Since 1985, the Council of the European Union has annually chosen a European Capital of Culture, to “highlight the richness and diversity of European cultures”, and to “bring people from different European countries into contact with each other’s culture”. My Finnish hometown of Turku, nestled in the midst of the picturesque archipelago of some 10,000 islands in the Baltic Sea is, along with the beautiful medieval town of Tallinn in Estonia, the European Capital of Culture for 2011.

And what an exciting year it has already been for Turku. Commencing with a spectacular opening ceremony, involving flying dance troupes, hundreds of lantern-bearing school children and a 350-strong choir parading the cobbled streets of Finland’s oldest town, Turku’s 2011 cultural calendar has embraced thousands of individual events, performances and productions.

Opening ceremony of Turku's Culture Capital

The opening ceremony of the Turku’s Culture Capital year. Photo: Lauri Paasio.

Festive spirit at the opening celebrations.

Festive spirit at the opening celebrations. Photo: Samuli Saarinen










The individual events have ranged from the beautifully ethereal exhibition 876 Shades of Darkness, contemplating the long dark nights of the Finnish soul, to the alfresco performances of the Opera d’Alvilda in Abo, an Italian opera written in 1692, being performed in the grounds of the imposing Turku Castle.

Alvilda in Abo

Opera d'Alvilda in Abo. Photo: Kari Vainio

Historically Turku has embraced culture in all its forms, whether it be through a vibrant music scene centred around two annual music festivals occupying the town centre and nearby island of Ruissalo, or the numerous art and archaeological museums and impressive number of amateur theatres (I counted 13).


Anna Karenina

Anna Karenina by Turun Kaupunginteatteri. Photo: Robert Seger



This tradition of theatrical performance in Turku is embodied in the rather bulky 60s concrete façade of the much-loved municipal theatre. Offering productions of both homespun and international favourites, the theatre’s Anna Karenina has been extremely well received this year, earning accolades like the prestigious Thalia award for the 2011 Best Theatrical Performance.


Every summer, the spirits of the medieval possess the cobbled streets of Turku’s old town with the Medieval Market fair that habitually attracts around 100,000 visits over four days. Re-enacting everyday street life as as it might have been lived in the alleyways and squares of medieval Turku, this entertaining and informative fair arrives every year, complete with rope twisting competitions, fearful knights and mischievous jesters (see here for a photo album – click on the links on the left to view more pictures).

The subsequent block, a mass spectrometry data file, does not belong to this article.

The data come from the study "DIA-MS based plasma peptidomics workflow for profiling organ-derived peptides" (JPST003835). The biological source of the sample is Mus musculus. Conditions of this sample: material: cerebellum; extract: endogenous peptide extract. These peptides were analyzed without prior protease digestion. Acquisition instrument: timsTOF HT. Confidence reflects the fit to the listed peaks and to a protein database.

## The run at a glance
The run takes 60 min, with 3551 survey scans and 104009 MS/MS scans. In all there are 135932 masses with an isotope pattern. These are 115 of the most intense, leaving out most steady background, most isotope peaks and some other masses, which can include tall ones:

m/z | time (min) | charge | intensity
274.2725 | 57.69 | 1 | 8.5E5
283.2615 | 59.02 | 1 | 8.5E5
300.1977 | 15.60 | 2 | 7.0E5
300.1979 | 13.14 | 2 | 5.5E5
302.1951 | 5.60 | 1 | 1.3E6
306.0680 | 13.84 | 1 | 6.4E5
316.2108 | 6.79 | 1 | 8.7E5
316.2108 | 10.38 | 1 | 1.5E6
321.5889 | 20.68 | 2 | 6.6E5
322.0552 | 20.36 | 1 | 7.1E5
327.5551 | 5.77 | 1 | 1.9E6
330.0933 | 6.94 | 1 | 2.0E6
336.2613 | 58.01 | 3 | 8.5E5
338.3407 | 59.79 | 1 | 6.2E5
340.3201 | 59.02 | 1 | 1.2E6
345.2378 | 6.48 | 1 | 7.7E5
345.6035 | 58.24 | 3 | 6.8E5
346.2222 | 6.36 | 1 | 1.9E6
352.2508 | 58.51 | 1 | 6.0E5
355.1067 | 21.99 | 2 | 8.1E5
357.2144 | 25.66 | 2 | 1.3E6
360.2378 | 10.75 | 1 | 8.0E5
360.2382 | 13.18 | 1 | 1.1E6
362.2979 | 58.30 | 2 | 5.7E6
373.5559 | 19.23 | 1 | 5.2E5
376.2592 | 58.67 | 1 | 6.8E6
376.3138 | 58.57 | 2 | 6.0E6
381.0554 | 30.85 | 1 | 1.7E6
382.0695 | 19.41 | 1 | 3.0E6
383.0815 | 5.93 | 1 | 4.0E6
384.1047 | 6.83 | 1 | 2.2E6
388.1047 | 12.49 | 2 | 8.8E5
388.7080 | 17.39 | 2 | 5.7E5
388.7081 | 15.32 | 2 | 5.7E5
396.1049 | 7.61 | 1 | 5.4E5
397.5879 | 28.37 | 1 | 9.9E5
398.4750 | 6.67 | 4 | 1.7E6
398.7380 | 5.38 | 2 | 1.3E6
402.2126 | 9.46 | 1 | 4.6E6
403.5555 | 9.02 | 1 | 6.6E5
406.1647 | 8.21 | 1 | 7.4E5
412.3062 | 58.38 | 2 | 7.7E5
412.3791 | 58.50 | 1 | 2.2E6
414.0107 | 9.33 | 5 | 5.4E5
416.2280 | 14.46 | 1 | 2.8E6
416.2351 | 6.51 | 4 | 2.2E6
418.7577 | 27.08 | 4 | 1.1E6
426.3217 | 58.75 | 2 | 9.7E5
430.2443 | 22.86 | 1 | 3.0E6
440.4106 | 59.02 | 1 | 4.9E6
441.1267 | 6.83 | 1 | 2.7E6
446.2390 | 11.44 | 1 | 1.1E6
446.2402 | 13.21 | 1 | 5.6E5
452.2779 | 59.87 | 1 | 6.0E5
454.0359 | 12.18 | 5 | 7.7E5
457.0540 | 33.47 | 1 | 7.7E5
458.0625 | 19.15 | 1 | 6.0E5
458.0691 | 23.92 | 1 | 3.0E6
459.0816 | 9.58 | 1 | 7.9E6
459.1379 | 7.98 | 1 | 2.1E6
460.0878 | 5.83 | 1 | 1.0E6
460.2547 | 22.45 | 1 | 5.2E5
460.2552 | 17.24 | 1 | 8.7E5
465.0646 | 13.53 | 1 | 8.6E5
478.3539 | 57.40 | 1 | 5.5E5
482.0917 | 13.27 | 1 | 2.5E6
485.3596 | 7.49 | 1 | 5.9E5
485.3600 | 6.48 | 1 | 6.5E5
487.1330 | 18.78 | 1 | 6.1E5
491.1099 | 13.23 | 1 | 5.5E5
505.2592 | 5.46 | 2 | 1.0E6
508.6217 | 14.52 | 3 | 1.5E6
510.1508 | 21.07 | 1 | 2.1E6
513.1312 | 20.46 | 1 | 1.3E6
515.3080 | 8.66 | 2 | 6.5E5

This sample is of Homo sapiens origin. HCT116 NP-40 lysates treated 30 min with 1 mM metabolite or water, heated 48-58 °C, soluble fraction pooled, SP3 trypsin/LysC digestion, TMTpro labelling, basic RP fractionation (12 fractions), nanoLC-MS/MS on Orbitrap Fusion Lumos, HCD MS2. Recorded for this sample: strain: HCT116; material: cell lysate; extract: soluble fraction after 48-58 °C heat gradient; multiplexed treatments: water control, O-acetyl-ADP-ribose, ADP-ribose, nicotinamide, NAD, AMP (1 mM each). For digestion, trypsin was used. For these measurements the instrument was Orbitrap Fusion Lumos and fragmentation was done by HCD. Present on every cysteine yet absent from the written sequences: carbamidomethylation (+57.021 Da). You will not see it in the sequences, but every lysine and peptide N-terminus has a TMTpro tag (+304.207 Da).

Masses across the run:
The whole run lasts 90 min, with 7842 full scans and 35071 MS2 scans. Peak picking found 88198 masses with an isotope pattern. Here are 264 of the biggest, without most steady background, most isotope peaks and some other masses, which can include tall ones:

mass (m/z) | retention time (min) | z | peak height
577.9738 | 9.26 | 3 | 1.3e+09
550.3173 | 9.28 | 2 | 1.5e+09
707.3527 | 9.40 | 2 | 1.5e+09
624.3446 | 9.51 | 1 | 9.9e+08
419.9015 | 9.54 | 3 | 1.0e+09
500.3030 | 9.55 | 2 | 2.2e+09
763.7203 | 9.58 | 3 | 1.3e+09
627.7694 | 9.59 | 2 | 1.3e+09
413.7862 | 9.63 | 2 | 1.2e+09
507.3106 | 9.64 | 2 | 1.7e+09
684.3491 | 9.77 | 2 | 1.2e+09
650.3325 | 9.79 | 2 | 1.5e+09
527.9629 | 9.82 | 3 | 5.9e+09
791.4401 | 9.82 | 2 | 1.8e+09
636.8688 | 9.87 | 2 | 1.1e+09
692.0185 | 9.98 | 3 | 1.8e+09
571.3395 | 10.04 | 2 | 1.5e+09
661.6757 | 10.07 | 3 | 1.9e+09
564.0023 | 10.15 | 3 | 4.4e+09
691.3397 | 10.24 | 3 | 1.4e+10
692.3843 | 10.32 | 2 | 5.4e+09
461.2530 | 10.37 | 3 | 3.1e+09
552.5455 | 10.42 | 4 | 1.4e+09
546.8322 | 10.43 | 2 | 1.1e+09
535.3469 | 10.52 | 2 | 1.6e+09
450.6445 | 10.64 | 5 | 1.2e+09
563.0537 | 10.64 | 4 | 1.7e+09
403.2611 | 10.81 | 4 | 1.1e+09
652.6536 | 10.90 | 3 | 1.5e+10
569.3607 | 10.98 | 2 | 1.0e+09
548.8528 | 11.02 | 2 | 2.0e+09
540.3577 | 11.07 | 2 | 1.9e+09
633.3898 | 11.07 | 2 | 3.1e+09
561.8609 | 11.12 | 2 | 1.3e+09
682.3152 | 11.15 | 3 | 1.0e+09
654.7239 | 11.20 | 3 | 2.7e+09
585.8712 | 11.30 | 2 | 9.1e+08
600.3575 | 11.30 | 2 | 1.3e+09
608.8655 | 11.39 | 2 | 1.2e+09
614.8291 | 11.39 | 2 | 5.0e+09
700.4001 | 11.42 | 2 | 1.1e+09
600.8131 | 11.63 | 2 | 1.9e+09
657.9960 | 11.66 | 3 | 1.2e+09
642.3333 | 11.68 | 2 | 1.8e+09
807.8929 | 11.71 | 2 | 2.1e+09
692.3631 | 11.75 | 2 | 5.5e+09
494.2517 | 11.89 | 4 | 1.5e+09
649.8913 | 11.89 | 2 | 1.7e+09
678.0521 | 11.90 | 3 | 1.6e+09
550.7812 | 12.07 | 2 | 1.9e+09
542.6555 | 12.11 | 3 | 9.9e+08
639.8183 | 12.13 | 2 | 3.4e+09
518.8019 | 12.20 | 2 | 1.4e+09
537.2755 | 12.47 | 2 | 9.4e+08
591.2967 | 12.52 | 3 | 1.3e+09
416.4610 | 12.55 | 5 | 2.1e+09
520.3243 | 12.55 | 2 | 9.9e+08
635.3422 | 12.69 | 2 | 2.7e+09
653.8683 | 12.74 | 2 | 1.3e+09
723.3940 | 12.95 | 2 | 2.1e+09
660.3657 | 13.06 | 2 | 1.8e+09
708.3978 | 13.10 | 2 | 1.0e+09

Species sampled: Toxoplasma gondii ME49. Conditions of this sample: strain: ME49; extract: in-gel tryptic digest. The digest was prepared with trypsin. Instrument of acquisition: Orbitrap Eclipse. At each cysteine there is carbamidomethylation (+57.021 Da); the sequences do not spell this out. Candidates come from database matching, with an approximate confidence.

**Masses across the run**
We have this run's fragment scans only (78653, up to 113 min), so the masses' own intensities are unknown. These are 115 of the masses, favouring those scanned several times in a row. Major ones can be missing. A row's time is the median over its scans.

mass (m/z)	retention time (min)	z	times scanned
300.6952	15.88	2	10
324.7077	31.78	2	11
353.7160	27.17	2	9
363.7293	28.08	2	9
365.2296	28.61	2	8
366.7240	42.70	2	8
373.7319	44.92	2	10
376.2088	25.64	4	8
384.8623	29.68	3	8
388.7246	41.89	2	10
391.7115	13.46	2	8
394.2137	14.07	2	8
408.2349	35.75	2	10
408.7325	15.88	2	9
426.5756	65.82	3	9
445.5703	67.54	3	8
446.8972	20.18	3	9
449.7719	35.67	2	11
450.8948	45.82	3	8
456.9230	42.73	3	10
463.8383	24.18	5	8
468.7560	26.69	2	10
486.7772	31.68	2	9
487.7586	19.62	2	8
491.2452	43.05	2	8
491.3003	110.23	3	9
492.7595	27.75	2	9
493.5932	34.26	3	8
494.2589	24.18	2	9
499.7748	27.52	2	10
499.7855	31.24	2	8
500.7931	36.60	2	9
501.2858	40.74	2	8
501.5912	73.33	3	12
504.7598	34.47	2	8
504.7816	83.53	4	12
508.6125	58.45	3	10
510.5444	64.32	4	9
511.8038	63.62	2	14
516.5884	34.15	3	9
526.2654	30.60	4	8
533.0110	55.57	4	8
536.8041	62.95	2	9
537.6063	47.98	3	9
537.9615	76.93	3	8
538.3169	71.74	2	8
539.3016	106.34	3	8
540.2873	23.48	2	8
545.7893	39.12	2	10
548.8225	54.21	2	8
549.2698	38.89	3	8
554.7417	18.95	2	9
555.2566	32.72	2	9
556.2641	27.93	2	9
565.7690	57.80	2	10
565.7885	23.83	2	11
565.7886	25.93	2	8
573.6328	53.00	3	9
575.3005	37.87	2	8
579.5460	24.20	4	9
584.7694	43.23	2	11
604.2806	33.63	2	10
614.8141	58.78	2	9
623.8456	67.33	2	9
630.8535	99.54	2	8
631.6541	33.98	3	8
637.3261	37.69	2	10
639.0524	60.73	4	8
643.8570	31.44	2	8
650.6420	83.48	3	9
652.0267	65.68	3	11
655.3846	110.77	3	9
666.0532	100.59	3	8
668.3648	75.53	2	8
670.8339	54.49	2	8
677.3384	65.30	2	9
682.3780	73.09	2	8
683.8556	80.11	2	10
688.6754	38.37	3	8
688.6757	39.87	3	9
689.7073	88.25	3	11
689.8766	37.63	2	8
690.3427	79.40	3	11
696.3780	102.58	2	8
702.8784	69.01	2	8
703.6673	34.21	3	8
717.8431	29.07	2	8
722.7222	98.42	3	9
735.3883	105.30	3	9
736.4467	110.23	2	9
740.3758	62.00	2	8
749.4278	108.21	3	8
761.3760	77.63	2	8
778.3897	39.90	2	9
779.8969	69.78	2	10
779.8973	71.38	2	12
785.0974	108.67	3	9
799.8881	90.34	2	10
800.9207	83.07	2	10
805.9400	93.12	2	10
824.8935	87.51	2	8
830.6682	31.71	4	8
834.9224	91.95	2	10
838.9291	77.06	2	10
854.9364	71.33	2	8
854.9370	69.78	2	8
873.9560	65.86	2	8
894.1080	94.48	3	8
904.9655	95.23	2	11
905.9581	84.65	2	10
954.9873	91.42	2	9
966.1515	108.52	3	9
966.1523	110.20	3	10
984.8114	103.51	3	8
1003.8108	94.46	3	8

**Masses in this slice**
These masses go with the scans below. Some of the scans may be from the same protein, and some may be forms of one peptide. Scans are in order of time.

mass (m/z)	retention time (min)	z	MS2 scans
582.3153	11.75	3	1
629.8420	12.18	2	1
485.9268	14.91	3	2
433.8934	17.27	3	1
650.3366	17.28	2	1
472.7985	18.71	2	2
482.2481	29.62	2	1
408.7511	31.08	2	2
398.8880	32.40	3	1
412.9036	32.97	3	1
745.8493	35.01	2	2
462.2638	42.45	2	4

Tanssiva torni

Tanssiva torni – The dancing tower by Aurinkobaletti. Photo: Kari Vainio

At the sympathetically restored and historic quayside, an old waterside factory now houses productions by the internationally acclaimed modern dance group Aurinkobaletti.

Next door, the prestigious (and always oversubscribed by aspiring undergraduates) Turku Academy of Art overlooks the symbolic heart of the city, the river Aura. The adjacent city ferry “Föri” takes passengers on a cultural voyage across the river: its distinctive yellow deck has acted as the setting for more than one art performance in the 90 seconds it takes to cross the river.


The 2011 European Capital of Culture award has stimulated Turku’s cultural heritage in new and novel ways, as the variety and sheer volume of productions and performances are acting to bring a new flavour, as well as a renewed vigour, to an already rich cultural landscape.

Turku street busker

A Turku street busker visited by a fan. Photo: Perttu Saksa

We must not forget that Turku and Tallinn will pass the mantle of the European Capital of Culture to the towns of Guimarães and Maribor in 2012, and all Turku residents would urge their fellow Europeans to embrace the fascinating cultures of these towns with the same enthusiasm and interest that have been visited upon Turku and Tallinn over the past year. The spirit of the occasion, and the genuine, absolute honour the locals express on being bestowed the award, will stay with Turku for a long time to come.